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International Law Lawyer David Matas At Symposium : Security Council 242 was intended to encompass Jewish refugees not only Arab Refugees-There is no Right of Return for Palestinian refugees to Israel

David Matas, posted here Sept 20

[Editor's note: Below is an except from David Matas's remarks on "Israel, international law and peace",given at a symposium at the Fort Garry Hotel, Winnipeg,  September 9,2018. I have chosen to give readers an excerpt David Matas's remarks about the drafting of Security Council 242 showing it was intended to encompass Jewish refugees not only Arab Refugees. I have also chosen to give readers an excerpt of his remarks about the Right of Return, indicating Palestinian refugees ought to live in a future State of Palestine  when the peace process leads to the creation of such a Palestinian state, and not return to Israel ]

Security Council Resolution 242 of November 1967 which laid down principles for a peaceful settlement in the Middle East, stipulates that a comprehensive peace settlement should necessarily include "a just settlement of the refugee problem". No distinction is made between Arab refugees and Jewish refugees.

 

A just settlement would require reparations. A just settlement should include compensation for property seized and damage suffered. It should include an acknowledgement, in detail, of what happened.

 

The drafting history of the resolution shows that the generic term "refugee problem" was meant to refer to both Jewish and Arab refugees. An earlier draft of the resolution referred only to Palestinian refugees and met with opposition, because of the exclusion of Jewish refugees. [1] The generic phrasing was the result. That generic phrasing was explained as intending to encompass Jewish refugees. [2]

 

When it comes to Jewish refugees, one response on the Palestinian side is that this is not our problem, that it can be addressed in the later pan-Arab negotiations, after a final Palestinian Israeli peace treaty. This position ignores the fact that some of the Jewish refugees generated by the wars against the existence of Israel came from the West Bank and Gaza, about 40,000. UNRWA, using an earlier neutral refugee definition, initially took responsibility for some 17,000 Jewish refugees who had lived in and fled from the territory of British Mandate Palestine seized by Arab forces during the 1948 war.[3]

 

Even if negotiations between the Palestinian Authority and Israel were limited only to refugees from British Mandate Palestine, the Palestinian Israeli peace negotiations should address the issue of Jewish refugees.

 

Second, and more important, the issue of refugees is central to the peace negotiations. The notion that there could be peace, even meaningful peace negotiations, without reference to refugees is not tenable. Yet, it is impossible to discuss one refugee population without discussing the other.

 

[Editor's note: Below are David Matas's remarks about the Right of Return]

.... Palestinian refugees, rather than seek local integration wherever they happen to be as a durable solution, claim a right of return to the territory of Israel. This is an assertion of the right of Palestinian refugees to move to Israel permanently from wherever they are, whatever their status is now in the territory in which they live, and whatever their status is or was in Israel.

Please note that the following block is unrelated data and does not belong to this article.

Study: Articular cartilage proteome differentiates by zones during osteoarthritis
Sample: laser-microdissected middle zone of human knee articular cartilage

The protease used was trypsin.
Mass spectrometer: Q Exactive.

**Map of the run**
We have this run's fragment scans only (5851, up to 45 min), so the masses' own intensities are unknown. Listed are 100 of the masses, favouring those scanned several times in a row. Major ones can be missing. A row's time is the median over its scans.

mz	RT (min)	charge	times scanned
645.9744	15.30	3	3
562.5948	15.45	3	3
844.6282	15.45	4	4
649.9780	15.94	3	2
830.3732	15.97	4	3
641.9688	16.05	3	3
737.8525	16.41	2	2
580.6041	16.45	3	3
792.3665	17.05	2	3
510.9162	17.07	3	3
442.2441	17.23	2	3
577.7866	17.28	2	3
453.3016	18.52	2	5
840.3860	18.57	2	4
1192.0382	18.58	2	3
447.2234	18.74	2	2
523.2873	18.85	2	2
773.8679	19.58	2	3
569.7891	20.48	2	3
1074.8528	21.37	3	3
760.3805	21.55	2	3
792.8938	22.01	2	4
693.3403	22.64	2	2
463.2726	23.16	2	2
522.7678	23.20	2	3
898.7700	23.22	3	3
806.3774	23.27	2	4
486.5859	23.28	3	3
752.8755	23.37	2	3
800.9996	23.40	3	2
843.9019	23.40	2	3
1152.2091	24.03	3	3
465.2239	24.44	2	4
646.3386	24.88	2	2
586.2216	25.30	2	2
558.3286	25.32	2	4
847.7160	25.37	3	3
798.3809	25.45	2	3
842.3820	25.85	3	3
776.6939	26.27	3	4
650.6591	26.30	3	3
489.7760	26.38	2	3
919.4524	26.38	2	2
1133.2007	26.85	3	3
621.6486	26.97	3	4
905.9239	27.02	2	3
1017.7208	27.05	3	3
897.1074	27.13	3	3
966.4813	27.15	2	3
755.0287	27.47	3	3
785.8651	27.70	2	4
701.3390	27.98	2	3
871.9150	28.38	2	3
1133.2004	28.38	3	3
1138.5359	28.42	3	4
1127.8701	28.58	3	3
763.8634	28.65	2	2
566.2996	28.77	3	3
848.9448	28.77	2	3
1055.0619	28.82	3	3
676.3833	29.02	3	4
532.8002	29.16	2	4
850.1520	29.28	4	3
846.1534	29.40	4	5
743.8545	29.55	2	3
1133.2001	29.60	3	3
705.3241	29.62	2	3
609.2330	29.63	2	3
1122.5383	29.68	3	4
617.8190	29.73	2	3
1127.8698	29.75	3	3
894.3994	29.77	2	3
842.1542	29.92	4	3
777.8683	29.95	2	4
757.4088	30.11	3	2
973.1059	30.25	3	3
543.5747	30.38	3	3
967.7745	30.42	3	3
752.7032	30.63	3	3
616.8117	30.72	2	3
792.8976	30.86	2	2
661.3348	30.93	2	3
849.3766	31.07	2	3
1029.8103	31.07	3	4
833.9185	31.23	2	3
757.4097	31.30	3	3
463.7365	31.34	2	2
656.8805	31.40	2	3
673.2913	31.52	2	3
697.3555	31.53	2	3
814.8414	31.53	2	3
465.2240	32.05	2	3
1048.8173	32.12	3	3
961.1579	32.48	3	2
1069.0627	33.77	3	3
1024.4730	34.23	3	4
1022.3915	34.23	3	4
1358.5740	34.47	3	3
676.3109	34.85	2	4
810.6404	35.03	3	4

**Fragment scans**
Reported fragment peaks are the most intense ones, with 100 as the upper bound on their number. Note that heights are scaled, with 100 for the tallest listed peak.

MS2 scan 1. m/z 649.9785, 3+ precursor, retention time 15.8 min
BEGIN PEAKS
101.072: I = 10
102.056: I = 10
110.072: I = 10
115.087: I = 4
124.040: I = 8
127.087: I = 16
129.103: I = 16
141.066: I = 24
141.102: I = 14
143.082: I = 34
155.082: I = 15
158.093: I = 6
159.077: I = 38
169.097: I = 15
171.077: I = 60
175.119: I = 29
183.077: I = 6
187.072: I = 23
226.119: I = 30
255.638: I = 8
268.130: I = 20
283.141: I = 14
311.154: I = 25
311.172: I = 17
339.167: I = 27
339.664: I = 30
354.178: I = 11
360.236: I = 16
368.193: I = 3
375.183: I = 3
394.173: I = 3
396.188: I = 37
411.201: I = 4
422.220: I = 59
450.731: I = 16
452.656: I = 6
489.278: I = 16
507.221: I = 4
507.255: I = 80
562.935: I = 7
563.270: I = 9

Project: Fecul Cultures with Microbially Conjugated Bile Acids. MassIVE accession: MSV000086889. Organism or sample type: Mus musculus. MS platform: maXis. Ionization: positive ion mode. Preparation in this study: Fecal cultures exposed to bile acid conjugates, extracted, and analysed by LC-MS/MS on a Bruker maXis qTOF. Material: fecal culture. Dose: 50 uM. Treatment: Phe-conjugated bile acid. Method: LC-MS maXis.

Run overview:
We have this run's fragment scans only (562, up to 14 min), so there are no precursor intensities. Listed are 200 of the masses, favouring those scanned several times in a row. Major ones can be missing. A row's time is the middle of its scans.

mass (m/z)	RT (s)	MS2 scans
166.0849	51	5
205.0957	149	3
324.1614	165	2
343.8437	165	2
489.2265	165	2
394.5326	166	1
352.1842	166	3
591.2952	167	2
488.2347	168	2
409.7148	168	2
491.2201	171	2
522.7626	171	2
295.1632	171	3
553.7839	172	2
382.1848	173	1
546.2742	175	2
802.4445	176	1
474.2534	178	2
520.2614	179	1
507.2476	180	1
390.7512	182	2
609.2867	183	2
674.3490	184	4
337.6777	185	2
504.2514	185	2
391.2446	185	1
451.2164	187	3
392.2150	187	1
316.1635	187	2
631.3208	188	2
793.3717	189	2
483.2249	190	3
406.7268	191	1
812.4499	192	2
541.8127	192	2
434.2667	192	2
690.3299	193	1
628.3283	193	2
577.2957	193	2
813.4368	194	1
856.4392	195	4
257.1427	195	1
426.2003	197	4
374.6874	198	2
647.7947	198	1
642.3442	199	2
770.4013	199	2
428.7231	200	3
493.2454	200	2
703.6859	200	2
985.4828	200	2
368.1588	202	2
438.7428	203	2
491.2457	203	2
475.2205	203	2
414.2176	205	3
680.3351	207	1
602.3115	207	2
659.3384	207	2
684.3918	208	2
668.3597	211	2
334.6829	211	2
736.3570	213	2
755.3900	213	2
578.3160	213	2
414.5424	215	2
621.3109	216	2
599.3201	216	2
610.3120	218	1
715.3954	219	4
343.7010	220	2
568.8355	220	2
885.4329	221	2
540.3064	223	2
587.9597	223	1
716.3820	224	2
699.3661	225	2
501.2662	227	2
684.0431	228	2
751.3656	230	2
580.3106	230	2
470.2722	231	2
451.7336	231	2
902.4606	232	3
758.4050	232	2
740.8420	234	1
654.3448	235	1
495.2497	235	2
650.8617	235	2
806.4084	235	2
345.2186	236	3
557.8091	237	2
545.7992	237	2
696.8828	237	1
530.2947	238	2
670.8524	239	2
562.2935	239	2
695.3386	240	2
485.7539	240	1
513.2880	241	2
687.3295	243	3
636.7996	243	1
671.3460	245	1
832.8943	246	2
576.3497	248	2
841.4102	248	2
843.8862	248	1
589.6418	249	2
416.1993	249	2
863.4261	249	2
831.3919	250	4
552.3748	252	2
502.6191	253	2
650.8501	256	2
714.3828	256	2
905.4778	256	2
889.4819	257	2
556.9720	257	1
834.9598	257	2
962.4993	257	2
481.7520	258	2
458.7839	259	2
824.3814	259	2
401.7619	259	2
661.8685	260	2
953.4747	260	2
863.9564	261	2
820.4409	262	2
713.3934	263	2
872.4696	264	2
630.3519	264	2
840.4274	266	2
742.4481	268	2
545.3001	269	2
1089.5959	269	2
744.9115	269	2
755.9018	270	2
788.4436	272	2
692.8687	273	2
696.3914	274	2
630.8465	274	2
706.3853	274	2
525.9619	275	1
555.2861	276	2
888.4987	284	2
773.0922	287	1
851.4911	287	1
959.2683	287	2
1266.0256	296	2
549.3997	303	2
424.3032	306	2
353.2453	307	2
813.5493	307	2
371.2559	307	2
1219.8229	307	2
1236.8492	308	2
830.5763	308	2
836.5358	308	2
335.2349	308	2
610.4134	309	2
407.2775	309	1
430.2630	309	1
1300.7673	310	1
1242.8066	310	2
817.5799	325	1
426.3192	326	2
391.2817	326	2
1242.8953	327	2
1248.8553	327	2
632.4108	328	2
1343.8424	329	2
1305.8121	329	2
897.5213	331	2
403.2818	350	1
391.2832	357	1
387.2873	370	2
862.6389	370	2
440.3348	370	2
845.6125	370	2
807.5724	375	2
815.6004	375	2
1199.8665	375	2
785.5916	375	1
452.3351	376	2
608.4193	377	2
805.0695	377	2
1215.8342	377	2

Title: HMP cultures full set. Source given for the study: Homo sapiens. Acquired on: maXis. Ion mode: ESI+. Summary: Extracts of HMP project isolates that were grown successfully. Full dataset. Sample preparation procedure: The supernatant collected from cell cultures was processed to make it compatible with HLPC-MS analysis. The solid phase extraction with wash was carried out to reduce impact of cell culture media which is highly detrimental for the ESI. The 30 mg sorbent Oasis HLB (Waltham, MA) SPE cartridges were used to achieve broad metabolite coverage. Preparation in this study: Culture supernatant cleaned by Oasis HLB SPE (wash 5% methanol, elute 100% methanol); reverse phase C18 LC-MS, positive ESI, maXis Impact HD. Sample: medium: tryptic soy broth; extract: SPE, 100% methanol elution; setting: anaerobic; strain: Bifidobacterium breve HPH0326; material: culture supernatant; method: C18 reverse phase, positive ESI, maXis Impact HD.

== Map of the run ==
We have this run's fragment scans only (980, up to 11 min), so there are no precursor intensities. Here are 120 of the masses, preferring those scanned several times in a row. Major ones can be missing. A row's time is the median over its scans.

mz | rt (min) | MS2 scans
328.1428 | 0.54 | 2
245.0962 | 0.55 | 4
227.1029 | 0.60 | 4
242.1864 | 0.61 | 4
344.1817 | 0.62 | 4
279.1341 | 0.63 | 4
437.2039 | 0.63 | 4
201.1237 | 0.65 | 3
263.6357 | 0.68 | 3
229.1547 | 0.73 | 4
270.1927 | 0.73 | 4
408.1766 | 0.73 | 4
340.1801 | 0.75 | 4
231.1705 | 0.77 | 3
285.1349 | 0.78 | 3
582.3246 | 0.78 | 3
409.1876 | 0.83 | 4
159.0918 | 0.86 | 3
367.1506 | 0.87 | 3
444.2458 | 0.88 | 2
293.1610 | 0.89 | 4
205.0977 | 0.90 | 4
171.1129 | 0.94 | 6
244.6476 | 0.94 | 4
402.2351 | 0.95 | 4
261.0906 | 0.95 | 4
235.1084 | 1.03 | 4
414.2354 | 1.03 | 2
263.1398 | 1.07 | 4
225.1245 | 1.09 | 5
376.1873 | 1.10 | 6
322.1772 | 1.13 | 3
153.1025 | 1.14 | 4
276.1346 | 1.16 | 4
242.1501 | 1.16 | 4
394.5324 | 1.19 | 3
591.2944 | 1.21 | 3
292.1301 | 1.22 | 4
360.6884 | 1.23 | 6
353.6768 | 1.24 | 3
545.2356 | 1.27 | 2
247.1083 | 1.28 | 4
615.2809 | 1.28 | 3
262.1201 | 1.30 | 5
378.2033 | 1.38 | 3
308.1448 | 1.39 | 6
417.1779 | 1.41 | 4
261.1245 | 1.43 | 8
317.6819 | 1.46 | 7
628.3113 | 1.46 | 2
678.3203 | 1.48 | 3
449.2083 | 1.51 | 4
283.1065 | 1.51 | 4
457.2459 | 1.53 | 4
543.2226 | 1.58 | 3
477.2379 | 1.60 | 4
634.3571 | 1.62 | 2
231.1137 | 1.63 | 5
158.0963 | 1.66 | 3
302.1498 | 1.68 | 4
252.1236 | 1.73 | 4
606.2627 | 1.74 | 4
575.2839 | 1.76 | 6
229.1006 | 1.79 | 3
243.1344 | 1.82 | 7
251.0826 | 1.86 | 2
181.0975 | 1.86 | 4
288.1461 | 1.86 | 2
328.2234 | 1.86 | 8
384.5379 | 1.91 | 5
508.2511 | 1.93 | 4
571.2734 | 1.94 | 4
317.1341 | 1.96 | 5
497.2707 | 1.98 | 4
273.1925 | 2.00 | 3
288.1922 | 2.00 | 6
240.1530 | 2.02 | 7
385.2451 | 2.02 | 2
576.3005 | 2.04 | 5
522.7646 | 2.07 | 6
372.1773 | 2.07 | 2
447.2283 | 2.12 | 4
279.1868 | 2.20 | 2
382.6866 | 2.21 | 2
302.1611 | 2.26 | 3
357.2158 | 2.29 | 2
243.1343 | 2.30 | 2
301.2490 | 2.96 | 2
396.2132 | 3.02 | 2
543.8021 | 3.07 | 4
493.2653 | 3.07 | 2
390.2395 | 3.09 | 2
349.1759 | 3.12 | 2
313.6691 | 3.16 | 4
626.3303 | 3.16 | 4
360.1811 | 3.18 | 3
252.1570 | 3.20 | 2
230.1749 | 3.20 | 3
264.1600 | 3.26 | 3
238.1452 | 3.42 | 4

If one thinks of this right being asserted generally, what is it? It would be the right of descendants to move to the country that now has jurisdiction over the territory in which their ancestors once lived or worked temporarily. Yet, one would scour the international instruments in vain looking for such a right. Palestinian rights activists assert this right for Palestinians, but neither they nor anyone else asserts this right for any other group.

 

Some Palestinian refugees are former nationals of British Mandate Palestine, a country which no longer exists. The successor state for Palestinian refugees is not the Jewish State of Israel. It is rather the Arab state which would be created out of the old British Mandate Palestine when the peace process leads to the creation of such a state.

 

Israel has a law of return which gives access to Israeli nationality to Jews around the world. The West Bank and Gaza, when they become a state with the power to enact their own nationality laws, could do the same, giving access to Palestinian nationality to Palestinians wherever they happen to be. This sort of nationality law is permitted by international law, but international law does not require it.

 

 

    [1] S/8236, discussed by the Security Council at its 1382nd meeting of November 22, 1967, notably at paragraph 117, in the words of Ambassador Kouznetsov of the Soviet Union

    [2] Goldberg, Arthur J., “Resolution 242: After 20 Years”, published in Security Interests, National Committee on American Foreign Policy, April 2002

    [3] Don Peretz "Who Is a Refugee?" 9/4/2018 Palestine-Israel Journal: Vol.2 No.4 1995

 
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